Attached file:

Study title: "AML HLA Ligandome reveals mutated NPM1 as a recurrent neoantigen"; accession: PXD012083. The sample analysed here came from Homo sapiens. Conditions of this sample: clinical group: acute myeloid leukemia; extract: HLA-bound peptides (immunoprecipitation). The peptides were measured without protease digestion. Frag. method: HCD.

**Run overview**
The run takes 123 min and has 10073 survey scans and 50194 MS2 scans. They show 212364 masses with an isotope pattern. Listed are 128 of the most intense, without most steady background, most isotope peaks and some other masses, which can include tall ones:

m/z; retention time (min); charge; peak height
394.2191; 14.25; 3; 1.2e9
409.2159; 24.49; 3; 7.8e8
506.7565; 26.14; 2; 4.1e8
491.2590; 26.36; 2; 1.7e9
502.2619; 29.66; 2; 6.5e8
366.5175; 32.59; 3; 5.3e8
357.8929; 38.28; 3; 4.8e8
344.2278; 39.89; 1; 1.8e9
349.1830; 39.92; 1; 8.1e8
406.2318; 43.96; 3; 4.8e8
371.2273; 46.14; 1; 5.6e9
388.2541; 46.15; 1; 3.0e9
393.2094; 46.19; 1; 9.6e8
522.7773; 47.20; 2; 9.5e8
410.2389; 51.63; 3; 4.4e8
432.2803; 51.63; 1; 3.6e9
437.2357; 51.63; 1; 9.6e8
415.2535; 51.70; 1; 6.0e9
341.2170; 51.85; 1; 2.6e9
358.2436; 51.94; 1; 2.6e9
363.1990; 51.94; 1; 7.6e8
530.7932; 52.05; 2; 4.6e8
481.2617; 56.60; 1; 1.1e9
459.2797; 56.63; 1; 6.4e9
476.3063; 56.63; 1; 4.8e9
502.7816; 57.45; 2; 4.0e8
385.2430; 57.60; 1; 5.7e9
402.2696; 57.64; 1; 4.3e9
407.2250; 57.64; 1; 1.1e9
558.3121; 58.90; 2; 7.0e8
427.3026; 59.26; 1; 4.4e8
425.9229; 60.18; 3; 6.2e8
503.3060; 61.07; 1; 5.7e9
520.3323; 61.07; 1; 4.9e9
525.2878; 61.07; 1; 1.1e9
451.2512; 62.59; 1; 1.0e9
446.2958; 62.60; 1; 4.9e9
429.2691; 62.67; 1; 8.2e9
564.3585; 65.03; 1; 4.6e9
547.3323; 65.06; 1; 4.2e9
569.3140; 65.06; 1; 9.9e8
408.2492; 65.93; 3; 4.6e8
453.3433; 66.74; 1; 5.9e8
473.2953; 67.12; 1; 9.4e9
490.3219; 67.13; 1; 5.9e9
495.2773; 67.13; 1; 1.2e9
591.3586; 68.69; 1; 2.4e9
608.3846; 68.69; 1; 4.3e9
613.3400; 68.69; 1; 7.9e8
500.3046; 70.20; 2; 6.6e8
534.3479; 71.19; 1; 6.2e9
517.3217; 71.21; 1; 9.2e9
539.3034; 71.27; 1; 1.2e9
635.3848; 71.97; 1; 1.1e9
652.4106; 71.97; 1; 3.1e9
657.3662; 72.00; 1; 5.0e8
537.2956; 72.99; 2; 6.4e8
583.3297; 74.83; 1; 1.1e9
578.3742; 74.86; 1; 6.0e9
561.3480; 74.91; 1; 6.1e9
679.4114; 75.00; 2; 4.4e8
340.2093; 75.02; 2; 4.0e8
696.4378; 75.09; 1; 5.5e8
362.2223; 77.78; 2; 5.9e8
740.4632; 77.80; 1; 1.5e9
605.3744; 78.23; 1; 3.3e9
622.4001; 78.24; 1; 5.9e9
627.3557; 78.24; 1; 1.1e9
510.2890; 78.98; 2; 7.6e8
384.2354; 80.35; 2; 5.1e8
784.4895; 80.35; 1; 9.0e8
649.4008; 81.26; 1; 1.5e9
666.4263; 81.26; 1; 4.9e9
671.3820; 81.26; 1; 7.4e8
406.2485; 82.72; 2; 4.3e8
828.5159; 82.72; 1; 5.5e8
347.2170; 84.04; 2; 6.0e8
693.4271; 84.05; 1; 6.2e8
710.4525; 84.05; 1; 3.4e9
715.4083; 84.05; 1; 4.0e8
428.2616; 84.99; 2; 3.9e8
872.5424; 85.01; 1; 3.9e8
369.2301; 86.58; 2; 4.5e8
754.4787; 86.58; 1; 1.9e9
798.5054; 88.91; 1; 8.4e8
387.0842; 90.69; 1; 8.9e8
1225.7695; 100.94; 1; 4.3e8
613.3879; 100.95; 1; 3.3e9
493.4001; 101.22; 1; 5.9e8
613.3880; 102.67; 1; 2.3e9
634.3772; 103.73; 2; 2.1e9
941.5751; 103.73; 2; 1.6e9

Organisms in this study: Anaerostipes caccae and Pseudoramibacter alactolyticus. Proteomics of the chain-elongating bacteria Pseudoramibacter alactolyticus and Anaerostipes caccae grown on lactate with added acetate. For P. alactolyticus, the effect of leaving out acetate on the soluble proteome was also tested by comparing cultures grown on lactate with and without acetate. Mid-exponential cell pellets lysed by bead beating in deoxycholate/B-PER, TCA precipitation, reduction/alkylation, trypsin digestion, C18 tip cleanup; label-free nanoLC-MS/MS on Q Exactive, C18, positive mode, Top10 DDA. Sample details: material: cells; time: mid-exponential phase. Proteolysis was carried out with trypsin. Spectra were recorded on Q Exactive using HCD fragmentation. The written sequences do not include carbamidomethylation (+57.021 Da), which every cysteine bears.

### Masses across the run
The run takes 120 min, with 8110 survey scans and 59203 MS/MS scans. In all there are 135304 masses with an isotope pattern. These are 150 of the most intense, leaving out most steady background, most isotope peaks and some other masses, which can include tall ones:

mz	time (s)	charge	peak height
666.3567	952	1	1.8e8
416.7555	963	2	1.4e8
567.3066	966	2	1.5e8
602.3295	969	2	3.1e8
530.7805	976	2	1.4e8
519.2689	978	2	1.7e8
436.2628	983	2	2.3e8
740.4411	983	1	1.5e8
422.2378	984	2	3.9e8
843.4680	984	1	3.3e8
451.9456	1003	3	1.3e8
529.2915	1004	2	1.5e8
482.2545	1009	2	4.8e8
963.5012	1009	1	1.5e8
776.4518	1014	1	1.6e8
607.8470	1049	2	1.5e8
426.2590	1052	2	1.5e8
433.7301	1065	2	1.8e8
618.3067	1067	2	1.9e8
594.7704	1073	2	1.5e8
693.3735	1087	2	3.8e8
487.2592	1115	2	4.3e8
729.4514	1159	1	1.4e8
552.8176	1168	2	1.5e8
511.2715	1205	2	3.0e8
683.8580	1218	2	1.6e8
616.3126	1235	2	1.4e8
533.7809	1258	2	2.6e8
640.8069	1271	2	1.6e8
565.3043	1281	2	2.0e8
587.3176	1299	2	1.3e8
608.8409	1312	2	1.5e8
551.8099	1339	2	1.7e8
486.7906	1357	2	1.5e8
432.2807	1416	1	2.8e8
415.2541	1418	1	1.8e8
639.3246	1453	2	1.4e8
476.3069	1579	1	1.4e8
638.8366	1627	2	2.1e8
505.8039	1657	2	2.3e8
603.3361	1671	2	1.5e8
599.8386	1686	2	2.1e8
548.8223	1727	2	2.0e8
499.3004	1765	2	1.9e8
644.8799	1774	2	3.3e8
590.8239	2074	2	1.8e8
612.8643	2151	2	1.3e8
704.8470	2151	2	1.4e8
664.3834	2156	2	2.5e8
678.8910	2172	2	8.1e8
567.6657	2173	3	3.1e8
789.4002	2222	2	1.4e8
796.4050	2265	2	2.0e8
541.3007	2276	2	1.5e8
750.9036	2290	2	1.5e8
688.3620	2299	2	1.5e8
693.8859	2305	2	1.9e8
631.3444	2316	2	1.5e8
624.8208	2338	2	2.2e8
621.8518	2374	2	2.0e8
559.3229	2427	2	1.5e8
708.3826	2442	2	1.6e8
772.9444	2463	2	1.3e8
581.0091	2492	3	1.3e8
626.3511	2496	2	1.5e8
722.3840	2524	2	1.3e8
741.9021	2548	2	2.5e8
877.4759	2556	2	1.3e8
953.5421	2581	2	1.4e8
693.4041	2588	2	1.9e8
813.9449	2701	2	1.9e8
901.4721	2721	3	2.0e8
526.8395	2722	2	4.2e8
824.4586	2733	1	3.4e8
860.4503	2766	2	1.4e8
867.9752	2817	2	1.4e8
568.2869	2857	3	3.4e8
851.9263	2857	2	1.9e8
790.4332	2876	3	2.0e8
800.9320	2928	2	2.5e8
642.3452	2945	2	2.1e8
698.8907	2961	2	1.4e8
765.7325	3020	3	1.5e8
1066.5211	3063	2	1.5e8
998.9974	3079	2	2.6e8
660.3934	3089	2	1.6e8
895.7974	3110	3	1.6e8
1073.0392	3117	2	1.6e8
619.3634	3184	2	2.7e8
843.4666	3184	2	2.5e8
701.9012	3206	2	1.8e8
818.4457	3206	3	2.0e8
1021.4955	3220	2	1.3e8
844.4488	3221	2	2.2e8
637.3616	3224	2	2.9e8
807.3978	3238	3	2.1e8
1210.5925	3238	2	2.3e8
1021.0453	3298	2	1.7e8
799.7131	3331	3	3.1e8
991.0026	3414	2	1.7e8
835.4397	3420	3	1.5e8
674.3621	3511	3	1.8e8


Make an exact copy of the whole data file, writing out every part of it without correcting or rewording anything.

Study title: "AML HLA Ligandome reveals mutated NPM1 as a recurrent neoantigen"; accession: PXD012083. The sample analysed here came from Homo sapiens. Conditions of this sample: clinical group: acute myeloid leukemia; extract: HLA-bound peptides (immunoprecipitation). The peptides were measured without protease digestion. Frag. method: HCD.

**Run overview**
The run takes 123 min and has 10073 survey scans and 50194 MS2 scans. They show 212364 masses with an isotope pattern. Listed are 128 of the most intense, without most steady background, most isotope peaks and some other masses, which can include tall ones:

m/z; retention time (min); charge; peak height
394.2191; 14.25; 3; 1.2e9
409.2159; 24.49; 3; 7.8e8
506.7565; 26.14; 2; 4.1e8
491.2590; 26.36; 2; 1.7e9
502.2619; 29.66; 2; 6.5e8
366.5175; 32.59; 3; 5.3e8
357.8929; 38.28; 3; 4.8e8
344.2278; 39.89; 1; 1.8e9
349.1830; 39.92; 1; 8.1e8
406.2318; 43.96; 3; 4.8e8
371.2273; 46.14; 1; 5.6e9
388.2541; 46.15; 1; 3.0e9
393.2094; 46.19; 1; 9.6e8
522.7773; 47.20; 2; 9.5e8
410.2389; 51.63; 3; 4.4e8
432.2803; 51.63; 1; 3.6e9
437.2357; 51.63; 1; 9.6e8
415.2535; 51.70; 1; 6.0e9
341.2170; 51.85; 1; 2.6e9
358.2436; 51.94; 1; 2.6e9
363.1990; 51.94; 1; 7.6e8
530.7932; 52.05; 2; 4.6e8
481.2617; 56.60; 1; 1.1e9
459.2797; 56.63; 1; 6.4e9
476.3063; 56.63; 1; 4.8e9
502.7816; 57.45; 2; 4.0e8
385.2430; 57.60; 1; 5.7e9
402.2696; 57.64; 1; 4.3e9
407.2250; 57.64; 1; 1.1e9
558.3121; 58.90; 2; 7.0e8
427.3026; 59.26; 1; 4.4e8
425.9229; 60.18; 3; 6.2e8
503.3060; 61.07; 1; 5.7e9
520.3323; 61.07; 1; 4.9e9
525.2878; 61.07; 1; 1.1e9
451.2512; 62.59; 1; 1.0e9
446.2958; 62.60; 1; 4.9e9
429.2691; 62.67; 1; 8.2e9
564.3585; 65.03; 1; 4.6e9
547.3323; 65.06; 1; 4.2e9
569.3140; 65.06; 1; 9.9e8
408.2492; 65.93; 3; 4.6e8
453.3433; 66.74; 1; 5.9e8
473.2953; 67.12; 1; 9.4e9
490.3219; 67.13; 1; 5.9e9
495.2773; 67.13; 1; 1.2e9
591.3586; 68.69; 1; 2.4e9
608.3846; 68.69; 1; 4.3e9
613.3400; 68.69; 1; 7.9e8
500.3046; 70.20; 2; 6.6e8
534.3479; 71.19; 1; 6.2e9
517.3217; 71.21; 1; 9.2e9
539.3034; 71.27; 1; 1.2e9
635.3848; 71.97; 1; 1.1e9
652.4106; 71.97; 1; 3.1e9
657.3662; 72.00; 1; 5.0e8
537.2956; 72.99; 2; 6.4e8
583.3297; 74.83; 1; 1.1e9
578.3742; 74.86; 1; 6.0e9
561.3480; 74.91; 1; 6.1e9
679.4114; 75.00; 2; 4.4e8
340.2093; 75.02; 2; 4.0e8
696.4378; 75.09; 1; 5.5e8
362.2223; 77.78; 2; 5.9e8
740.4632; 77.80; 1; 1.5e9
605.3744; 78.23; 1; 3.3e9
622.4001; 78.24; 1; 5.9e9
627.3557; 78.24; 1; 1.1e9
510.2890; 78.98; 2; 7.6e8
384.2354; 80.35; 2; 5.1e8
784.4895; 80.35; 1; 9.0e8
649.4008; 81.26; 1; 1.5e9
666.4263; 81.26; 1; 4.9e9
671.3820; 81.26; 1; 7.4e8
406.2485; 82.72; 2; 4.3e8
828.5159; 82.72; 1; 5.5e8
347.2170; 84.04; 2; 6.0e8
693.4271; 84.05; 1; 6.2e8
710.4525; 84.05; 1; 3.4e9
715.4083; 84.05; 1; 4.0e8
428.2616; 84.99; 2; 3.9e8
872.5424; 85.01; 1; 3.9e8
369.2301; 86.58; 2; 4.5e8
754.4787; 86.58; 1; 1.9e9
798.5054; 88.91; 1; 8.4e8
387.0842; 90.69; 1; 8.9e8
1225.7695; 100.94; 1; 4.3e8
613.3879; 100.95; 1; 3.3e9
493.4001; 101.22; 1; 5.9e8
613.3880; 102.67; 1; 2.3e9
634.3772; 103.73; 2; 2.1e9
941.5751; 103.73; 2; 1.6e9

Organisms in this study: Anaerostipes caccae and Pseudoramibacter alactolyticus. Proteomics of the chain-elongating bacteria Pseudoramibacter alactolyticus and Anaerostipes caccae grown on lactate with added acetate. For P. alactolyticus, the effect of leaving out acetate on the soluble proteome was also tested by comparing cultures grown on lactate with and without acetate. Mid-exponential cell pellets lysed by bead beating in deoxycholate/B-PER, TCA precipitation, reduction/alkylation, trypsin digestion, C18 tip cleanup; label-free nanoLC-MS/MS on Q Exactive, C18, positive mode, Top10 DDA. Sample details: material: cells; time: mid-exponential phase. Proteolysis was carried out with trypsin. Spectra were recorded on Q Exactive using HCD fragmentation. The written sequences do not include carbamidomethylation (+57.021 Da), which every cysteine bears.

### Masses across the run
The run takes 120 min, with 8110 survey scans and 59203 MS/MS scans. In all there are 135304 masses with an isotope pattern. These are 150 of the most intense, leaving out most steady background, most isotope peaks and some other masses, which can include tall ones:

mz	time (s)	charge	peak height
666.3567	952	1	1.8e8
416.7555	963	2	1.4e8
567.3066	966	2	1.5e8
602.3295	969	2	3.1e8
530.7805	976	2	1.4e8
519.2689	978	2	1.7e8
436.2628	983	2	2.3e8
740.4411	983	1	1.5e8
422.2378	984	2	3.9e8
843.4680	984	1	3.3e8
451.9456	1003	3	1.3e8
529.2915	1004	2	1.5e8
482.2545	1009	2	4.8e8
963.5012	1009	1	1.5e8
776.4518	1014	1	1.6e8
607.8470	1049	2	1.5e8
426.2590	1052	2	1.5e8
433.7301	1065	2	1.8e8
618.3067	1067	2	1.9e8
594.7704	1073	2	1.5e8
693.3735	1087	2	3.8e8
487.2592	1115	2	4.3e8
729.4514	1159	1	1.4e8
552.8176	1168	2	1.5e8
511.2715	1205	2	3.0e8
683.8580	1218	2	1.6e8
616.3126	1235	2	1.4e8
533.7809	1258	2	2.6e8
640.8069	1271	2	1.6e8
565.3043	1281	2	2.0e8
587.3176	1299	2	1.3e8
608.8409	1312	2	1.5e8
551.8099	1339	2	1.7e8
486.7906	1357	2	1.5e8
432.2807	1416	1	2.8e8
415.2541	1418	1	1.8e8
639.3246	1453	2	1.4e8
476.3069	1579	1	1.4e8
638.8366	1627	2	2.1e8
505.8039	1657	2	2.3e8
603.3361	1671	2	1.5e8
599.8386	1686	2	2.1e8
548.8223	1727	2	2.0e8
499.3004	1765	2	1.9e8
644.8799	1774	2	3.3e8
590.8239	2074	2	1.8e8
612.8643	2151	2	1.3e8
704.8470	2151	2	1.4e8
664.3834	2156	2	2.5e8
678.8910	2172	2	8.1e8
567.6657	2173	3	3.1e8
789.4002	2222	2	1.4e8
796.4050	2265	2	2.0e8
541.3007	2276	2	1.5e8
750.9036	2290	2	1.5e8
688.3620	2299	2	1.5e8
693.8859	2305	2	1.9e8
631.3444	2316	2	1.5e8
624.8208	2338	2	2.2e8
621.8518	2374	2	2.0e8
559.3229	2427	2	1.5e8
708.3826	2442	2	1.6e8
772.9444	2463	2	1.3e8
581.0091	2492	3	1.3e8
626.3511	2496	2	1.5e8
722.3840	2524	2	1.3e8
741.9021	2548	2	2.5e8
877.4759	2556	2	1.3e8
953.5421	2581	2	1.4e8
693.4041	2588	2	1.9e8
813.9449	2701	2	1.9e8
901.4721	2721	3	2.0e8
526.8395	2722	2	4.2e8
824.4586	2733	1	3.4e8
860.4503	2766	2	1.4e8
867.9752	2817	2	1.4e8
568.2869	2857	3	3.4e8
851.9263	2857	2	1.9e8
790.4332	2876	3	2.0e8
800.9320	2928	2	2.5e8
642.3452	2945	2	2.1e8
698.8907	2961	2	1.4e8
765.7325	3020	3	1.5e8
1066.5211	3063	2	1.5e8
998.9974	3079	2	2.6e8
660.3934	3089	2	1.6e8
895.7974	3110	3	1.6e8
1073.0392	3117	2	1.6e8
619.3634	3184	2	2.7e8
843.4666	3184	2	2.5e8
701.9012	3206	2	1.8e8
818.4457	3206	3	2.0e8
1021.4955	3220	2	1.3e8
844.4488	3221	2	2.2e8
637.3616	3224	2	2.9e8
807.3978	3238	3	2.1e8
1210.5925	3238	2	2.3e8
1021.0453	3298	2	1.7e8
799.7131	3331	3	3.1e8
991.0026	3414	2	1.7e8
835.4397	3420	3	1.5e8
674.3621	3511	3	1.8e8